Plunging rents are great news for renters, but they’re lousy news for homeowners. Aaron Task and I discussed this issue on TechTicker this morning:
The vacancy rate for rental apartments in the U.S. is now 7.8% and climbing, says the Wall Street Journal. This is the highest vacancy rate in 23 years.
Worse, the vacancy rate is expected to keep climbing through the winter, ultimately hitting the highest rate on record.
This is good news for renters and bad news for landlords. It’s also bad news for anyone who owns and would like to sell a house.
Why are rising rental vacancies bad news for homeowners?
Because rising vacancies put pressure on rents, as landlords have to cut prices to woo a smaller pool of tenants. As rents drop, meanwhile, one of the key measures of house-price value–the price-to-rent ratio–also changes, and not for the good.
All else being equal, when rents drop, the “Housing P/E ratio” — price to rent — increases as rents decrease. This is the same thing that would happen to the P/E ratio of a stock if the company’s earnings began to shrink.
The more the rent/earnings shrink, the more expensive the house or company is as a multiple of the rent/earnings.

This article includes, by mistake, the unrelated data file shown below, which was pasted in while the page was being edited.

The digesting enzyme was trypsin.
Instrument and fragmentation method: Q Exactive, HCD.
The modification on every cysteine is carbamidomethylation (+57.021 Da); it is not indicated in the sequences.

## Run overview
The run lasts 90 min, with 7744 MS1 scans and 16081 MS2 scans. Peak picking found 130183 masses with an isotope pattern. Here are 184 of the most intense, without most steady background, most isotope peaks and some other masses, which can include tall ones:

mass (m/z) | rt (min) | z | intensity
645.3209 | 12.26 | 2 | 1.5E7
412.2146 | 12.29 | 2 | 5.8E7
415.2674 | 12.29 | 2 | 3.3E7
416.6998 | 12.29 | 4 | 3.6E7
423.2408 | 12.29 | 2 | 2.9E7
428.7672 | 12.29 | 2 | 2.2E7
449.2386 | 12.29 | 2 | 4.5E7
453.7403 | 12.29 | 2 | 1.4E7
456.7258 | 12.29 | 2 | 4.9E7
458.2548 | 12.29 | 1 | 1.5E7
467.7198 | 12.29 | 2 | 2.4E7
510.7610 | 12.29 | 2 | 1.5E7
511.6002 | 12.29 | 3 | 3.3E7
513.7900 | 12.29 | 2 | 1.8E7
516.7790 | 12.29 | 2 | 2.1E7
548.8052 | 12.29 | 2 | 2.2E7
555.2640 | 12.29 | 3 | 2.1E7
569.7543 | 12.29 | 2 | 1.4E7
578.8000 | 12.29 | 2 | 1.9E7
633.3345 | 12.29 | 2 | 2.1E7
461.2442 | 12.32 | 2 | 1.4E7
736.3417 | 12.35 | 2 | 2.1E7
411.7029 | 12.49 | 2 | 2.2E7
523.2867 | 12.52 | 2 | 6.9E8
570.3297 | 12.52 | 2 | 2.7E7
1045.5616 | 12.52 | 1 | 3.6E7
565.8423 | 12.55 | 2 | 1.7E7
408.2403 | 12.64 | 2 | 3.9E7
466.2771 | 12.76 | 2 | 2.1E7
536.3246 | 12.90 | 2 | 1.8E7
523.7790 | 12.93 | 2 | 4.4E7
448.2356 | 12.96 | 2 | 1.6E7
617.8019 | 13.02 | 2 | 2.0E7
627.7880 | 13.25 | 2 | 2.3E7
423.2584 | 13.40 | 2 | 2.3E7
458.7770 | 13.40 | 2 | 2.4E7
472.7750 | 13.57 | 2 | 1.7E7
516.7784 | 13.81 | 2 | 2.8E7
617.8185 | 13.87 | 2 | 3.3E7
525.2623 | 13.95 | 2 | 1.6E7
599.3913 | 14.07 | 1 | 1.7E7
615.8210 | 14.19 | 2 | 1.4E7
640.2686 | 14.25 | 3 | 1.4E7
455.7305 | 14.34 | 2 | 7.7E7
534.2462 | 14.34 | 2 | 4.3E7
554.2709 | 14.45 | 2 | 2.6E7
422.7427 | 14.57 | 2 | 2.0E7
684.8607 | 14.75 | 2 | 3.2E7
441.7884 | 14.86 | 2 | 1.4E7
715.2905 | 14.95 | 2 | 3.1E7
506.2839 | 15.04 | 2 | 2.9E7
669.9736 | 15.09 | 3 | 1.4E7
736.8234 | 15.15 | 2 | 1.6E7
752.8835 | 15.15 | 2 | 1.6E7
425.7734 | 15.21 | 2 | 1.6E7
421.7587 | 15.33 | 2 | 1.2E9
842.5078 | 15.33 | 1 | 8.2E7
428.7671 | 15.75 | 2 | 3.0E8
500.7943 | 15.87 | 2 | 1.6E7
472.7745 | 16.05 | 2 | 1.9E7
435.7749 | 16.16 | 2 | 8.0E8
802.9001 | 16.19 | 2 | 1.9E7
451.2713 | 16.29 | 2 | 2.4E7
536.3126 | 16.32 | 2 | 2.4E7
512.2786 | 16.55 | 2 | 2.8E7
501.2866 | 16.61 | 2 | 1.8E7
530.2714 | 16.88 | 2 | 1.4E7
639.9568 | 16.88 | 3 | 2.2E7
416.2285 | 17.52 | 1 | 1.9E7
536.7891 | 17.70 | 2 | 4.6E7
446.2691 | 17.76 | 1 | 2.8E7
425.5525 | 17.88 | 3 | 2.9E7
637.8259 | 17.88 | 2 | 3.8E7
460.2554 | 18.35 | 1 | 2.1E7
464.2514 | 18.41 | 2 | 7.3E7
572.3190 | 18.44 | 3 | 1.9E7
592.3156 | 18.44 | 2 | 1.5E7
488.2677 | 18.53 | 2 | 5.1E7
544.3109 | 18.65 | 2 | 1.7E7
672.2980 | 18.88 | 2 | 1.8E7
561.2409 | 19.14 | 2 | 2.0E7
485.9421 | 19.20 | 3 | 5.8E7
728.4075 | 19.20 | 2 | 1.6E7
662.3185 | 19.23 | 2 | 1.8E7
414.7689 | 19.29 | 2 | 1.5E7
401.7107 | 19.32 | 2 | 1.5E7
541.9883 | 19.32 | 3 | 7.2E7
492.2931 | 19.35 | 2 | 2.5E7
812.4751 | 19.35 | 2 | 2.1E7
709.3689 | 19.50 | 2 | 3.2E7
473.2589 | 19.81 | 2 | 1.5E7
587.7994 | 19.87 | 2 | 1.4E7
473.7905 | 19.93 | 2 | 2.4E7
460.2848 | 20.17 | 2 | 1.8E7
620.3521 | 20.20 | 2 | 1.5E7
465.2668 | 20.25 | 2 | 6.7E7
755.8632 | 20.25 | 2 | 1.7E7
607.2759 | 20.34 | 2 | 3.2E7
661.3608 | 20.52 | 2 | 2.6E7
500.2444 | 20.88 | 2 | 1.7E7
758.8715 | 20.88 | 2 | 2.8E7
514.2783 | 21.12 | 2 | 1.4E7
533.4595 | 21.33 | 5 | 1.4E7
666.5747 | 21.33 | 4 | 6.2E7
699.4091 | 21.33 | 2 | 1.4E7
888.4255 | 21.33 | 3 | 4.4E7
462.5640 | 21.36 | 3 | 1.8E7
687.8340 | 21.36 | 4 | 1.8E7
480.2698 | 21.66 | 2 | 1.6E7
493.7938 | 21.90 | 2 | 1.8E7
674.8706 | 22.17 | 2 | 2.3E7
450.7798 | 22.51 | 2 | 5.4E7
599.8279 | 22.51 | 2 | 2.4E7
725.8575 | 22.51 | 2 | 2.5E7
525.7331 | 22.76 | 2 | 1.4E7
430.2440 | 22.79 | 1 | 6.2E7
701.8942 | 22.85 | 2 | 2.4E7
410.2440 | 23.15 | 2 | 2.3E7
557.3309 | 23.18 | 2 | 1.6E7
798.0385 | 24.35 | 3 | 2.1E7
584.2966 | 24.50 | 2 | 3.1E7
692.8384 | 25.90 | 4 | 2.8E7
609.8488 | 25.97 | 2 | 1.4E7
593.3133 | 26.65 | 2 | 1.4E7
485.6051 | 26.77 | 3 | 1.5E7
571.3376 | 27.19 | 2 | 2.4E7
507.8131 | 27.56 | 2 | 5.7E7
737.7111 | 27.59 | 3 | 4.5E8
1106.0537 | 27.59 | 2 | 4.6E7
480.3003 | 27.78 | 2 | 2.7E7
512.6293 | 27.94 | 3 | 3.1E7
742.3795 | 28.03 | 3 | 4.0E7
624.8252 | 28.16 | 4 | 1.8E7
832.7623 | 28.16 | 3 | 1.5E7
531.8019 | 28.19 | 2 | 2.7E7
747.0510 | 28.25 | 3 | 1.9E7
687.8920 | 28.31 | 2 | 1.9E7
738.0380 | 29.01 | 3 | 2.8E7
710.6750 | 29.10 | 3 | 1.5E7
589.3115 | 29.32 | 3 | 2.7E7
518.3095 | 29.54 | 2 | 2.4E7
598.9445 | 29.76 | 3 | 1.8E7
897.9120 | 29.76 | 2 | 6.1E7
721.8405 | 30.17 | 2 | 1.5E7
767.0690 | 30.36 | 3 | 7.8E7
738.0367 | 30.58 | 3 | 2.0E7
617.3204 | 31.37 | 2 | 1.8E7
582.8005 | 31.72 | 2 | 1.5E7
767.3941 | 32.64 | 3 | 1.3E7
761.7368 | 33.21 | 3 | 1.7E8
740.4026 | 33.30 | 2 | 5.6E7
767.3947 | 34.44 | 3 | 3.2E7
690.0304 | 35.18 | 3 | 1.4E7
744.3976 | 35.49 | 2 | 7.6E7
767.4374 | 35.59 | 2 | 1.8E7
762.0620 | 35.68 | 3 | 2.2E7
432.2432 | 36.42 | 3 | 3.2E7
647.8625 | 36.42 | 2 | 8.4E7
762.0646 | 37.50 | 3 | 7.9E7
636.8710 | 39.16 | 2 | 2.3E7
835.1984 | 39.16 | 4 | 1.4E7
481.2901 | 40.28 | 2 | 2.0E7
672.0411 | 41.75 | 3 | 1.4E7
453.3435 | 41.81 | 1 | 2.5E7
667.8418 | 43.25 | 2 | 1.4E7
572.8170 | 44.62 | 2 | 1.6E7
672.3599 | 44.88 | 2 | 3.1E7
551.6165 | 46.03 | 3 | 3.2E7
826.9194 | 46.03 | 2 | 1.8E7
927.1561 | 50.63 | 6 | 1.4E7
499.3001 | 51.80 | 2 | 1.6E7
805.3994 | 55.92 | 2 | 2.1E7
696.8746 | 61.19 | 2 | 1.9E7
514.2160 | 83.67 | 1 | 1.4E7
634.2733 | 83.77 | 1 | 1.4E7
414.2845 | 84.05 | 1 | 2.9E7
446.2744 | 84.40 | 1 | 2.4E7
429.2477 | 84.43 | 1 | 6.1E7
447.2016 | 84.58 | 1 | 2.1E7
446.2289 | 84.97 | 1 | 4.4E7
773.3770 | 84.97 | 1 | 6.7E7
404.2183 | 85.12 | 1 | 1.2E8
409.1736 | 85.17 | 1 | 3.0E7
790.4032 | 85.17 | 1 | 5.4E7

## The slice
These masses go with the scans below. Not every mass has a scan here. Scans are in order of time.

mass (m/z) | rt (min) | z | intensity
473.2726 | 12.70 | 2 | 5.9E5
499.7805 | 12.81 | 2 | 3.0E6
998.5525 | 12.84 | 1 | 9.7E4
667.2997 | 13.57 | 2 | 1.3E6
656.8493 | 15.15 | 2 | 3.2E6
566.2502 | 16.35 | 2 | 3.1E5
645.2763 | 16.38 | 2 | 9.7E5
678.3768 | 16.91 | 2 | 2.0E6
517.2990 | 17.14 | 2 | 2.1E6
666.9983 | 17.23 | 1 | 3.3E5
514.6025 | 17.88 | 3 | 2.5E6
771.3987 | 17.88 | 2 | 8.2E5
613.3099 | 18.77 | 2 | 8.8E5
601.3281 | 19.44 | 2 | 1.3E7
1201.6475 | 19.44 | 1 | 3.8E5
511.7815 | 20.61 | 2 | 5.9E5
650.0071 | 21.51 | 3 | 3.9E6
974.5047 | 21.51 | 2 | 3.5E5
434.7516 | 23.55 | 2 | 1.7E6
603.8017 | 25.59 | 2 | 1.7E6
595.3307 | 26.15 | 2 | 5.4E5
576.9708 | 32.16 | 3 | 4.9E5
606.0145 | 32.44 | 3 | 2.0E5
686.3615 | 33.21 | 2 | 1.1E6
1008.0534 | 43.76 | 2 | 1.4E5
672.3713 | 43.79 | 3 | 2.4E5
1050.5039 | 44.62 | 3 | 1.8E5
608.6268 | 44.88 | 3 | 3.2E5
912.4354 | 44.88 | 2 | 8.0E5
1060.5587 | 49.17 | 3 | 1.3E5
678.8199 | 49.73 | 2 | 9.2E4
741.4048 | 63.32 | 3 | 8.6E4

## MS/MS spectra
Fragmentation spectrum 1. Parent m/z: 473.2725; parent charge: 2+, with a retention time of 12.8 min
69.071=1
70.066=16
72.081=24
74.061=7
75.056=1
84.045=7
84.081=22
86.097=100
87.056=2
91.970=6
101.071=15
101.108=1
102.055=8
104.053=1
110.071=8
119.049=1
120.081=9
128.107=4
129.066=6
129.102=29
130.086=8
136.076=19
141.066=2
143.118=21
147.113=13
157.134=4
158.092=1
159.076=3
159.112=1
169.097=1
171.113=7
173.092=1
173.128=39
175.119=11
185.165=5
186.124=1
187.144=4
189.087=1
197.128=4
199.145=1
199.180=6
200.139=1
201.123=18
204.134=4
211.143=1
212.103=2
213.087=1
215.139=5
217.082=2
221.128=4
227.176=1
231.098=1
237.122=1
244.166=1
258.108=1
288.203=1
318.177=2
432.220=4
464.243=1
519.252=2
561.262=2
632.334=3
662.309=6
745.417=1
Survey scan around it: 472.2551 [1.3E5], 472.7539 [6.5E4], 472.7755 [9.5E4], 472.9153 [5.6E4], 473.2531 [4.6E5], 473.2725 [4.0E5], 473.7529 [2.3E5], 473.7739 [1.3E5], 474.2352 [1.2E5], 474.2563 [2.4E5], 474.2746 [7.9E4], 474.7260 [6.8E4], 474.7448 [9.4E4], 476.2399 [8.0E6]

Will people suddenly refuse to pay as much for houses because the price-to-rent ratio rises a bit? No. But they may decide to rent instead of buy, which will remove some demand from the housing market. And, this, in turn, will put pressure on house prices.
The chart below from Calculated Risk illustrates the price-to-rent ratio over the past 15 years. As you can see, it got way out of whack during the peak bubble years and has now fallen back within the realm of normal. As rents fall, however, the ratio will start rising again.
That is, unless house prices fall, too, which is the more likely scenario.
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